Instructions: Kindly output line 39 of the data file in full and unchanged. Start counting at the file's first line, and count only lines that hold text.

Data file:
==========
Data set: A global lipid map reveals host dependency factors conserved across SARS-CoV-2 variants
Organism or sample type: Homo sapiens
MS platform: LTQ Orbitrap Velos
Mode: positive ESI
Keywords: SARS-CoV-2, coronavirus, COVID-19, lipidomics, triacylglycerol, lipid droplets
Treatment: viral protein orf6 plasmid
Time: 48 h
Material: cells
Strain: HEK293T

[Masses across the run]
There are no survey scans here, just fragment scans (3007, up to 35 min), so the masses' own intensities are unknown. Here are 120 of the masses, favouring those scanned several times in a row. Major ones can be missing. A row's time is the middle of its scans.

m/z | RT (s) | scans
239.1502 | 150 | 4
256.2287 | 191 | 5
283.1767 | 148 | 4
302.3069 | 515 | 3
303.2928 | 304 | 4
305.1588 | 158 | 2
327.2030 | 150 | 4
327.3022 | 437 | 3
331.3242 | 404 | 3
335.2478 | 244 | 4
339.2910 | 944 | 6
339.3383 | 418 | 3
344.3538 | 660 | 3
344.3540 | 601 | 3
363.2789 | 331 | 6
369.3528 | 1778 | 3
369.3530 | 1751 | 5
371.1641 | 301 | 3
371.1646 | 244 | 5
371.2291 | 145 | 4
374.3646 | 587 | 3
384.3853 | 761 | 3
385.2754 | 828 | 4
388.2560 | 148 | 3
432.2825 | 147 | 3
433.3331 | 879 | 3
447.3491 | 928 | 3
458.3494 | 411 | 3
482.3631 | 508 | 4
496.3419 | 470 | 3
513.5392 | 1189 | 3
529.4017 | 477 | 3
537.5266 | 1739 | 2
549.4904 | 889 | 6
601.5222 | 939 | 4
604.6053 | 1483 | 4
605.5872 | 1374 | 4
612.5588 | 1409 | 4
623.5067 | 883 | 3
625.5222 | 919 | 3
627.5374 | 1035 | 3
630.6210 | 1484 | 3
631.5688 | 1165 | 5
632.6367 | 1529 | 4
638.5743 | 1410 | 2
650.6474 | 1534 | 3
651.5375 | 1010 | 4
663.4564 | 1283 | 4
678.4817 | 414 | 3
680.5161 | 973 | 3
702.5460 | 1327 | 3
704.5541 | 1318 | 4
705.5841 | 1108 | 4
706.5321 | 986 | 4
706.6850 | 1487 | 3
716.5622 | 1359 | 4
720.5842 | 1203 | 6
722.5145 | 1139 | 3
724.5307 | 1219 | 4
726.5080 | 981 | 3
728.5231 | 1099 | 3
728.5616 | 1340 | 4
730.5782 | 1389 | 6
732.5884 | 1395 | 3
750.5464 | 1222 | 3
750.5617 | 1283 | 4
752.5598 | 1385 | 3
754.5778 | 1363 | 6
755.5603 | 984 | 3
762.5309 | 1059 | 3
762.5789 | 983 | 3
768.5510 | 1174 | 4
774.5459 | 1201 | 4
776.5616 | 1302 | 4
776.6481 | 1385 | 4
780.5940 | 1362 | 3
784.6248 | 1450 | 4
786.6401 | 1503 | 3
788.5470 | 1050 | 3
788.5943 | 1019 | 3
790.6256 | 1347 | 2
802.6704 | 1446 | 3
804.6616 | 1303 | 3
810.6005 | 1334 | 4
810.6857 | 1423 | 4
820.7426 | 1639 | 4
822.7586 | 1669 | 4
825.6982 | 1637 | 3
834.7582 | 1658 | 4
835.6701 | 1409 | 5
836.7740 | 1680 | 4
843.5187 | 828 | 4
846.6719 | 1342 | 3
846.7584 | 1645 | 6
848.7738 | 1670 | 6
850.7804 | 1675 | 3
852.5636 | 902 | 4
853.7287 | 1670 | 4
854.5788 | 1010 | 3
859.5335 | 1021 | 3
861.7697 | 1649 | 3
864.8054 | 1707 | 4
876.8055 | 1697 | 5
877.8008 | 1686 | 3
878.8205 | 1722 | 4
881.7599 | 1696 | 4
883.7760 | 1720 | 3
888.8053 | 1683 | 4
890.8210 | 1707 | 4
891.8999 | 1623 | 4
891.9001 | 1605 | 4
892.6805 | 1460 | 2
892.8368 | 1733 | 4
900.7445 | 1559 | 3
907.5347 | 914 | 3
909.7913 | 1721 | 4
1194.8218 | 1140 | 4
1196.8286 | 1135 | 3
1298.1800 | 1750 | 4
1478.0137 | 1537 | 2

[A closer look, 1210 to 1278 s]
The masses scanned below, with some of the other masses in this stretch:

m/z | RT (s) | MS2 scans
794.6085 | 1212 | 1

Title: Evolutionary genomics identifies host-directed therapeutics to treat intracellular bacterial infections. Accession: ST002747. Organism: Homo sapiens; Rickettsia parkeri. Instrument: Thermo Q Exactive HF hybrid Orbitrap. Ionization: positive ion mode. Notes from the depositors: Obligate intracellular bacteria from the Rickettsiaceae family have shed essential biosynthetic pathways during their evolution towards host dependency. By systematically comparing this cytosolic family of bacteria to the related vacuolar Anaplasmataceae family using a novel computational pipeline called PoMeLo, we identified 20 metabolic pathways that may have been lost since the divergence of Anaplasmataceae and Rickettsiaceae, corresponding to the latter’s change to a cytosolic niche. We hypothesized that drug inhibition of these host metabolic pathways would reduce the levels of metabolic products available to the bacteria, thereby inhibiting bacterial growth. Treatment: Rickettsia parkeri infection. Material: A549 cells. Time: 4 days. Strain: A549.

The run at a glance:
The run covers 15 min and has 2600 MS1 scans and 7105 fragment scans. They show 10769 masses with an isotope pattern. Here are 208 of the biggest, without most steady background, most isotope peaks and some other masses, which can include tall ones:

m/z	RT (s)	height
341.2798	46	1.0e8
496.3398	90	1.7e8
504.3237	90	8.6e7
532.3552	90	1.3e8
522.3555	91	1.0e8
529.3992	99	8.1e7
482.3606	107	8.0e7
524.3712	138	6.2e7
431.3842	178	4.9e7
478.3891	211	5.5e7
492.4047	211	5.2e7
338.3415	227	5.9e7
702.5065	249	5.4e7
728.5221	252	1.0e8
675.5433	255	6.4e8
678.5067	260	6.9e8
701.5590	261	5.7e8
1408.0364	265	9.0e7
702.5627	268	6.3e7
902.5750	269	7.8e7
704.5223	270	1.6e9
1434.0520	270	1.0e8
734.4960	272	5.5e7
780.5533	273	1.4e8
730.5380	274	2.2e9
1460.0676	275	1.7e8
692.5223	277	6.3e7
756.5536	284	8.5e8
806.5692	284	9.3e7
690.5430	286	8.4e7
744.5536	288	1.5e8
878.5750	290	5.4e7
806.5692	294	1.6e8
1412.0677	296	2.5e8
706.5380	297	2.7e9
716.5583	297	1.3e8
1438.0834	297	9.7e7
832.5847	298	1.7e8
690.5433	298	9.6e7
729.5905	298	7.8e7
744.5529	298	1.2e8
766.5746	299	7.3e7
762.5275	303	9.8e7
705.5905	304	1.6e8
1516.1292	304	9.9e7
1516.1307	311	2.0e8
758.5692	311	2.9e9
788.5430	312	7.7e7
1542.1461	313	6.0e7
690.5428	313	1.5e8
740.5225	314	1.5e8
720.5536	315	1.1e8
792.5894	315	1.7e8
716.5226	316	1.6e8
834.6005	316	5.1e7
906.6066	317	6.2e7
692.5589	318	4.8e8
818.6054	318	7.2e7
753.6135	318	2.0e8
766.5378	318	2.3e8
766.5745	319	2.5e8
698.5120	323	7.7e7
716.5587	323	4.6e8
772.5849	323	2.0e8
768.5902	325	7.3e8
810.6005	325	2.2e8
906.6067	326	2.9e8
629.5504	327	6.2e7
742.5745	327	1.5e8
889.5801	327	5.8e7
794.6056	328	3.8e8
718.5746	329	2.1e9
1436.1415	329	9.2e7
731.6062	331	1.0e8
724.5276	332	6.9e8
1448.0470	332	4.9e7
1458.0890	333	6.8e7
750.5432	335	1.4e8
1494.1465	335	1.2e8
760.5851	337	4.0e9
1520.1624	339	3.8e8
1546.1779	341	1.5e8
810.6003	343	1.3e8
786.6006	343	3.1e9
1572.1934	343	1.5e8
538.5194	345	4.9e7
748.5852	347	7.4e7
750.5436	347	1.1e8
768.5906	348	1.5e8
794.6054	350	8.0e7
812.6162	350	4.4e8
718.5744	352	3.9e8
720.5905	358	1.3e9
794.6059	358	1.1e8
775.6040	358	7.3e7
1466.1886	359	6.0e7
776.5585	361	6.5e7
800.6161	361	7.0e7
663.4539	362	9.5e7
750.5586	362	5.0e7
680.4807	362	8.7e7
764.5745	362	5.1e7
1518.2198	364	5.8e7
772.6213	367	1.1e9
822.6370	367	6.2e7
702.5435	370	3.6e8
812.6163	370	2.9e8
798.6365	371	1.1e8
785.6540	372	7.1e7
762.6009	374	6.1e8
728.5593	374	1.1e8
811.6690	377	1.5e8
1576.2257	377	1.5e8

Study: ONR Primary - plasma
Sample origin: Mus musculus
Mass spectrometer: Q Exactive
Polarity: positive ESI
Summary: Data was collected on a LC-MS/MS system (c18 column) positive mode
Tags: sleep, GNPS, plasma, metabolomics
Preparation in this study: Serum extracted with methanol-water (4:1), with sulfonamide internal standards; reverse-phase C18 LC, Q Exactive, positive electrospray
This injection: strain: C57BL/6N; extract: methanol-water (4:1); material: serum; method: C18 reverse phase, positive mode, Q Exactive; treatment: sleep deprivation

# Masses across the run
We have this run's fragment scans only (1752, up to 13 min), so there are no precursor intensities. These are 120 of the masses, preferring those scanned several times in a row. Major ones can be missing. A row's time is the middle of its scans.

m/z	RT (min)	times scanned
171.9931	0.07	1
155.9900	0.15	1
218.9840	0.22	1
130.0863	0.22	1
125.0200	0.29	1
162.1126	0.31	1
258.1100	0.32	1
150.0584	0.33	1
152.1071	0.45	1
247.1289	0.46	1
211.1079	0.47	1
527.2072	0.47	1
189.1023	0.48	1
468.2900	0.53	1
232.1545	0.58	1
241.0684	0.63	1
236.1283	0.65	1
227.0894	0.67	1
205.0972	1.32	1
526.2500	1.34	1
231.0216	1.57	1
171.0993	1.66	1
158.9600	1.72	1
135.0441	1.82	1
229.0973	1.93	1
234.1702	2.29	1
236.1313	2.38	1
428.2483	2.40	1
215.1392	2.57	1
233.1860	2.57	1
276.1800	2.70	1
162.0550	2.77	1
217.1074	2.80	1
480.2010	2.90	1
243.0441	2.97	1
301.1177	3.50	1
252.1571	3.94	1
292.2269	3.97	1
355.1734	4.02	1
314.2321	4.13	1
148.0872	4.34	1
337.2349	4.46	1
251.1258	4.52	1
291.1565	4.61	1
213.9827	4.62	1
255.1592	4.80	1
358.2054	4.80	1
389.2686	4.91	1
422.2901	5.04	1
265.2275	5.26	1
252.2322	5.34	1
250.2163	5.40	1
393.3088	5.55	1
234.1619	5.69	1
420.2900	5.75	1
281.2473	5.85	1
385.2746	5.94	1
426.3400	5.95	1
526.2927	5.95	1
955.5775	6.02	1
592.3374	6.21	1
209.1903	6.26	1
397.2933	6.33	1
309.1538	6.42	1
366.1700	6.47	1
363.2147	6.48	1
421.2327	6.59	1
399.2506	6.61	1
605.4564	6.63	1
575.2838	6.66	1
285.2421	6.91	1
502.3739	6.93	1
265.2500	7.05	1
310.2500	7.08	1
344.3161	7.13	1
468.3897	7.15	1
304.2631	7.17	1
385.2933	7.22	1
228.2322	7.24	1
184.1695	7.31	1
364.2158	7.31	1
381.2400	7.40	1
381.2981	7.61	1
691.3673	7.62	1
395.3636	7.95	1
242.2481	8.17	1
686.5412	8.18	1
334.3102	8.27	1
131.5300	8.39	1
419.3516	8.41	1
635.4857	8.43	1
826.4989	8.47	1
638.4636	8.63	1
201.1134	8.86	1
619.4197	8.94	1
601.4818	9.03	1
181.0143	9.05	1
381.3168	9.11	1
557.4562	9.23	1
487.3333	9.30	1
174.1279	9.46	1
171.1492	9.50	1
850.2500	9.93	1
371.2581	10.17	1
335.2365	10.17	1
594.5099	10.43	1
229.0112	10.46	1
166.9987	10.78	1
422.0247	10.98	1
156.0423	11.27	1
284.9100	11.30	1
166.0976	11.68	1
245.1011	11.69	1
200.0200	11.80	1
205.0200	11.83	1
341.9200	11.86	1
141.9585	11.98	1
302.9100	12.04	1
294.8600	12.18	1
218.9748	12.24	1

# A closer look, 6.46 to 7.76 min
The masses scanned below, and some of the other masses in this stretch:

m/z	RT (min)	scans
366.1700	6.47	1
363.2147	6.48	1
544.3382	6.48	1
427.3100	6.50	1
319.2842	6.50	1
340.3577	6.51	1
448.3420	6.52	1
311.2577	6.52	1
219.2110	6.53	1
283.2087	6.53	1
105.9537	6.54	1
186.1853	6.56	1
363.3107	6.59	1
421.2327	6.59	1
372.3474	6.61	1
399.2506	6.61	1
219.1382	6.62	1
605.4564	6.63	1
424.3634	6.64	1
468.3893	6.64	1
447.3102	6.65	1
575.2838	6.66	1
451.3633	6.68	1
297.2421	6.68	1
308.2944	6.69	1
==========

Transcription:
447.3491 | 928 | 3